The Cycle of the Jewish Year | The Israel Museum, Jerusalem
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The Cycle of the Jewish Year

"And God said: Let there be lights in the expanse of the sky to separate day from night; they shall serve as signs for the set times – the days and the years” " (Genesis1;14).

In Judaism years are numbered from the date of the creation of the world as related in Genesis. To this day we use the   sun, the moon, and the stars to determine the date and the seasons. In the Hebrew calendar, sunset and the appearance of the stars mark the beginning of a new day. The week is defined by the six days of creation, and the seventh day is the holy Sabbath, on which God rested from His endeavors.

The cycle of the Jewish year is displayed in the gallery according to festivals and other occasions that have similar contents. The Sabbath is in the center. Next to it are the three pilgrimage festivals that preserve the memory of formative events in the history of the Jewish people, around the time of the Exodus from Egypt: Passover, Shavuot and Sukkot.

Among the rare and impressive objects relating to these festivals on display is a Seder plate from pre-expulsion Spain (ca. 1480). It belongs to a small group of Jewish ceremonial objects that survived the expulsion from Spain. Another interesting object in the gallery is the Sukkah from Fishach, South Germany. It was in the 19th century and smuggled to Jerusalem when the Nazis came to power.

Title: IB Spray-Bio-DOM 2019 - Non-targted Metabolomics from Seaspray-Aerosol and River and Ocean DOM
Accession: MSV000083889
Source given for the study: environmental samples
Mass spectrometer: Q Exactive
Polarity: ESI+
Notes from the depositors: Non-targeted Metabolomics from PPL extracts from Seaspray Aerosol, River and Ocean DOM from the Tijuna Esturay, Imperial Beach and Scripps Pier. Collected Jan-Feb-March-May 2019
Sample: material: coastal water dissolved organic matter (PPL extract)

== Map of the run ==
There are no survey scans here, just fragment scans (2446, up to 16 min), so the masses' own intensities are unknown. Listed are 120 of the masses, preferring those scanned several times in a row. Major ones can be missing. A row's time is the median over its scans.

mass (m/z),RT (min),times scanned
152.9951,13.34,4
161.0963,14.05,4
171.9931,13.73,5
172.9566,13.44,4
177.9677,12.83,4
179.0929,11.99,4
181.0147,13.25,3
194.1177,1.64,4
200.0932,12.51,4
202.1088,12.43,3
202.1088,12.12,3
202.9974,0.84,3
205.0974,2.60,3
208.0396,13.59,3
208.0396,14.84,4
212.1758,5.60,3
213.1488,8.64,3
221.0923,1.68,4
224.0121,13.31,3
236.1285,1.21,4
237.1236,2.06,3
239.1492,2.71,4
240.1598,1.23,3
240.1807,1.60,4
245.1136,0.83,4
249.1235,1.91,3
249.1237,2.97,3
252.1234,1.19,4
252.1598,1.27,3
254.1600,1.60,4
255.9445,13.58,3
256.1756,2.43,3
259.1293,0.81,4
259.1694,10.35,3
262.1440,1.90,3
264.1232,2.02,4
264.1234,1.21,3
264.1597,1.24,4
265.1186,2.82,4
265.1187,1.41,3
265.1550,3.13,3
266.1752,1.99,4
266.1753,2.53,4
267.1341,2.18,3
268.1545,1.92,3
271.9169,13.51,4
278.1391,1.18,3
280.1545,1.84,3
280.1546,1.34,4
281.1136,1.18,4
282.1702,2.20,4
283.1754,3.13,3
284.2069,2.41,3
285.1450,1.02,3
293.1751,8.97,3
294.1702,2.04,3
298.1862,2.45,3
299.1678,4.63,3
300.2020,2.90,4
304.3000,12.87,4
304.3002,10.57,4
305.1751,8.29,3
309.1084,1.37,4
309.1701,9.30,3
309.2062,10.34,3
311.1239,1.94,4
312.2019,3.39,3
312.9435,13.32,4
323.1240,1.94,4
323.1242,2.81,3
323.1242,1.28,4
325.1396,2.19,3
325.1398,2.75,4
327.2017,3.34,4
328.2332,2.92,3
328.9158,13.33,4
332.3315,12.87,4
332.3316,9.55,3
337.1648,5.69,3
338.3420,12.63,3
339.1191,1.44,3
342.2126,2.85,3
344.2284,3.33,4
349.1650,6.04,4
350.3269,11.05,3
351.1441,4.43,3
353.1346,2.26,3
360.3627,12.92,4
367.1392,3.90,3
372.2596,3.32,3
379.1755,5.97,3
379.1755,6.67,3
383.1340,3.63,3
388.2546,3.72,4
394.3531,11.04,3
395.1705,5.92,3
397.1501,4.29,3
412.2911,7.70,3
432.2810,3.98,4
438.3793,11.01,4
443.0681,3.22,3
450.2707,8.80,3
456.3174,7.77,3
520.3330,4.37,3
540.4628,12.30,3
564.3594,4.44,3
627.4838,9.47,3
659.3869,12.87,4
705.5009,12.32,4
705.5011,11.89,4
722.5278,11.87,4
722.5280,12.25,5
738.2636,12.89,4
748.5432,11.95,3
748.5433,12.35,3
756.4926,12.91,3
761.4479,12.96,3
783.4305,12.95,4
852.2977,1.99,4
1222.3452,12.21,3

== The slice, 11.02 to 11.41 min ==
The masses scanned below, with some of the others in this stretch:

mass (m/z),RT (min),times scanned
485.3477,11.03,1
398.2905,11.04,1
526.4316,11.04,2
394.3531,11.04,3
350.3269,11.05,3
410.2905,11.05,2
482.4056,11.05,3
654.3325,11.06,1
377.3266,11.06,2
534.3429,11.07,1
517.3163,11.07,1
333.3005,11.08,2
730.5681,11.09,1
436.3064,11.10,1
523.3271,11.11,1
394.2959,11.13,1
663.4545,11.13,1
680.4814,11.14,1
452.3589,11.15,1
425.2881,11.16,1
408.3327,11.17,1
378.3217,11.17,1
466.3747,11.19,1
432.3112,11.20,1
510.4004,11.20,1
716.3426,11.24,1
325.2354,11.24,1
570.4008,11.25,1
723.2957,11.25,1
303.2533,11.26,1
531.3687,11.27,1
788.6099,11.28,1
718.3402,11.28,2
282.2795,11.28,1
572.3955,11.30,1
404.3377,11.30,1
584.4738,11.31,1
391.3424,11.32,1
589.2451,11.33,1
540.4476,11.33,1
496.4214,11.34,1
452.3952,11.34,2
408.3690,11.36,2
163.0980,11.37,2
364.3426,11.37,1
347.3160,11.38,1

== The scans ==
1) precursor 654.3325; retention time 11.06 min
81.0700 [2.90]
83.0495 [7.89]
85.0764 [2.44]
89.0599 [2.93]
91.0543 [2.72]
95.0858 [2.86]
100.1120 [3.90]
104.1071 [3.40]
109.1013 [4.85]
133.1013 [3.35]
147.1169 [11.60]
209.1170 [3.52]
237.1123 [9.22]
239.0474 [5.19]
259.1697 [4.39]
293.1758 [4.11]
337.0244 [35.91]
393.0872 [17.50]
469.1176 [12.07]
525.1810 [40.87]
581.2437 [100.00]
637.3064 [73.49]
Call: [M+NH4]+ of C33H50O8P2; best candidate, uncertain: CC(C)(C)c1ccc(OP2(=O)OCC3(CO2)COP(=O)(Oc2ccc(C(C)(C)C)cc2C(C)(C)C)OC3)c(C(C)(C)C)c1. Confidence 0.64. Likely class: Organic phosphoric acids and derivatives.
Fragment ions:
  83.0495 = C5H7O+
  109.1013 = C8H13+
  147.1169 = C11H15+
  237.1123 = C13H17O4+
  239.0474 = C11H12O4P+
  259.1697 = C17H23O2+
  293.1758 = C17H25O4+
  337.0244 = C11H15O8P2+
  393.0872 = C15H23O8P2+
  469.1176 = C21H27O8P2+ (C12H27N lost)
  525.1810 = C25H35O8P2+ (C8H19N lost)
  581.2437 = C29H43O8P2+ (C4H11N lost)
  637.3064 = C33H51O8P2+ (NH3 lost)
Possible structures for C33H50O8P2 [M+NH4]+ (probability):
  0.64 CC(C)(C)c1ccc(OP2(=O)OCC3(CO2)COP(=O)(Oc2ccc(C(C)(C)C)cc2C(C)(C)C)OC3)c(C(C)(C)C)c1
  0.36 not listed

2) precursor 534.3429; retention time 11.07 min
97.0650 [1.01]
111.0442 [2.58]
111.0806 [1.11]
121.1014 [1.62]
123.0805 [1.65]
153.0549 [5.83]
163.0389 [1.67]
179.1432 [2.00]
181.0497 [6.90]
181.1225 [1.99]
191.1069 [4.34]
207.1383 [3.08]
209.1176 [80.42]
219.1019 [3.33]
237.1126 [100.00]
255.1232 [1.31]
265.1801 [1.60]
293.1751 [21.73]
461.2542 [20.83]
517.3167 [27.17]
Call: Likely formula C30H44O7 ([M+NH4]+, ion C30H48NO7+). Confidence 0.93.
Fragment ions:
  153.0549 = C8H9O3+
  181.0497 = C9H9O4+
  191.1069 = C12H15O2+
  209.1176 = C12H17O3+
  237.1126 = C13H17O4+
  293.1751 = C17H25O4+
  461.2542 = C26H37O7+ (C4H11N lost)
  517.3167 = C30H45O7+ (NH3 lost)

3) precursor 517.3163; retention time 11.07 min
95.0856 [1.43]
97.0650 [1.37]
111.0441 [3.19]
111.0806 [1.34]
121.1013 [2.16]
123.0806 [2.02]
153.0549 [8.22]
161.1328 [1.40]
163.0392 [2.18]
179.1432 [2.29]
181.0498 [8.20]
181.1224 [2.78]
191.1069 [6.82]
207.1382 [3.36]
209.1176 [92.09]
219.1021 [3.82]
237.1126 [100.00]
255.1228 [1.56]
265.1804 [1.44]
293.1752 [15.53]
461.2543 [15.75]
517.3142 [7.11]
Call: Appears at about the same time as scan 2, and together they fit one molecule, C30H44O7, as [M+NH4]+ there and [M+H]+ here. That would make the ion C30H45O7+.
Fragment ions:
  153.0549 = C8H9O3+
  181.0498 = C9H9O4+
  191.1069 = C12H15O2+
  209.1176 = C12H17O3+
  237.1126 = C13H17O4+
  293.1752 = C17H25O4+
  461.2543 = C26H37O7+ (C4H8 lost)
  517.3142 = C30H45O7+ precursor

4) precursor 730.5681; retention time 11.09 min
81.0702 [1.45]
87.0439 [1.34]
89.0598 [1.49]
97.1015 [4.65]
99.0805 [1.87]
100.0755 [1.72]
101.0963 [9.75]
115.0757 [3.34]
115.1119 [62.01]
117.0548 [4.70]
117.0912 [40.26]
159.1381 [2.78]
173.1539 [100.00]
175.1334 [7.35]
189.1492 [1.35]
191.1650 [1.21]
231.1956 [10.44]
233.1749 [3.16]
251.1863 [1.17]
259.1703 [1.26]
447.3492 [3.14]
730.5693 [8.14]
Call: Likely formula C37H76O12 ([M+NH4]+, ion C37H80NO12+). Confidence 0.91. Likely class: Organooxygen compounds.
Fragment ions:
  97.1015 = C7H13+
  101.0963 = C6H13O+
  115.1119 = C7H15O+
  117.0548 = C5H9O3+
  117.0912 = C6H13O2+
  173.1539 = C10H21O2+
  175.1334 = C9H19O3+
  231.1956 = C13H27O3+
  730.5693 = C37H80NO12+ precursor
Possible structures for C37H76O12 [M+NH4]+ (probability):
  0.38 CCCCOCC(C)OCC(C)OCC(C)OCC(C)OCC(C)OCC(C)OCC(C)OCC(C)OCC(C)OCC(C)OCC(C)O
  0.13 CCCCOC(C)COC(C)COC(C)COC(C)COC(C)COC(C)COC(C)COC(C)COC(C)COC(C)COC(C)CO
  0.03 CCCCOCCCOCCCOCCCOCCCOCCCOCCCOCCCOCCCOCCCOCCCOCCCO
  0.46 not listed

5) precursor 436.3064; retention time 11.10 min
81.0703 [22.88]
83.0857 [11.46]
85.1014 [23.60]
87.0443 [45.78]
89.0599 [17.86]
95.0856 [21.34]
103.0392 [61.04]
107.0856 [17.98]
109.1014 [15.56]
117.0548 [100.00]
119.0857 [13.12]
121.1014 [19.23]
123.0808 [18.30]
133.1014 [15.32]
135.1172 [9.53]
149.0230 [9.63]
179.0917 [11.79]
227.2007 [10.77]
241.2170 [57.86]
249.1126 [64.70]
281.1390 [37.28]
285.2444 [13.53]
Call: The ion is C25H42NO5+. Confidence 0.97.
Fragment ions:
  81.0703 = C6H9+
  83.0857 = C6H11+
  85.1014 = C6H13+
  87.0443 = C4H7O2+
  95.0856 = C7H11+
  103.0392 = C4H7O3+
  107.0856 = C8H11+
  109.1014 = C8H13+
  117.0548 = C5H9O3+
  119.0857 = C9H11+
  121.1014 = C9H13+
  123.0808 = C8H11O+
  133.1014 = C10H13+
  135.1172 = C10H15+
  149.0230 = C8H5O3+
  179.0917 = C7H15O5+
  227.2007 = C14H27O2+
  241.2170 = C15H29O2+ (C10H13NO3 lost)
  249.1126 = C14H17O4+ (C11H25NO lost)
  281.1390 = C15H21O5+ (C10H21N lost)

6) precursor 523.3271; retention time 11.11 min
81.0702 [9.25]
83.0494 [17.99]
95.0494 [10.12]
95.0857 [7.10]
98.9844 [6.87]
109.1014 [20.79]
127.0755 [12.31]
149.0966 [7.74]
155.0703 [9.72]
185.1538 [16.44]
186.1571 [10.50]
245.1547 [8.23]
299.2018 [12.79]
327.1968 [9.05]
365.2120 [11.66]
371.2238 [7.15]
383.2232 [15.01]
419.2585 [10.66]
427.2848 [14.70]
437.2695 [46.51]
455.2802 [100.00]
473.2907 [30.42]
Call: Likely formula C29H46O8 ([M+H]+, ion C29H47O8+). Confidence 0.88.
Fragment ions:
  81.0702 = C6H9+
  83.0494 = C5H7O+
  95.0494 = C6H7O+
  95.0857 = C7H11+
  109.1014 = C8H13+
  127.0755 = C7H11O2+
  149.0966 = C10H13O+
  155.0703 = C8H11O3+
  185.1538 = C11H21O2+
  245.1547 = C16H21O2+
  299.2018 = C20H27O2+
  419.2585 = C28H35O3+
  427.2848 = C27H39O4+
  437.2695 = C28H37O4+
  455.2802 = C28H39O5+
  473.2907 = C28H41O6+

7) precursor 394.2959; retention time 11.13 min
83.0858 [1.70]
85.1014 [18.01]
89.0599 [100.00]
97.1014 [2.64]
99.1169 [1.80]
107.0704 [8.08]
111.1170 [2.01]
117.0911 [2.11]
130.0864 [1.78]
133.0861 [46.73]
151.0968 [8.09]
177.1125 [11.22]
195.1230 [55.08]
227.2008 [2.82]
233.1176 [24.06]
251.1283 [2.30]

Rosh ha-Shana and Yom Kippur and days of remembrance are represented in the  gallery. Hope and expectation for a good year are intermingled with apprehension, self-scrutiny, and atonement for one's sins. Next to the High Holidays are objects and art works relating to dates that were set by law at the time of the establishment of the State of Israel:  Holocaust Remembrance Day and Memorial Day in memory of the soldiers and security forces, underground fighters and fighters in the British Army and the victims of terrorist attacks.

In the gallery that evokes dates of exultation and joy, when the Jews were miraculously saved from annihilation, one can see objects relating to  Purim and an exceptional display of tens of Hanukkah lamps from around the world.

 Dr. Rachel Sarfati, Curator, Skirball Department of Judaica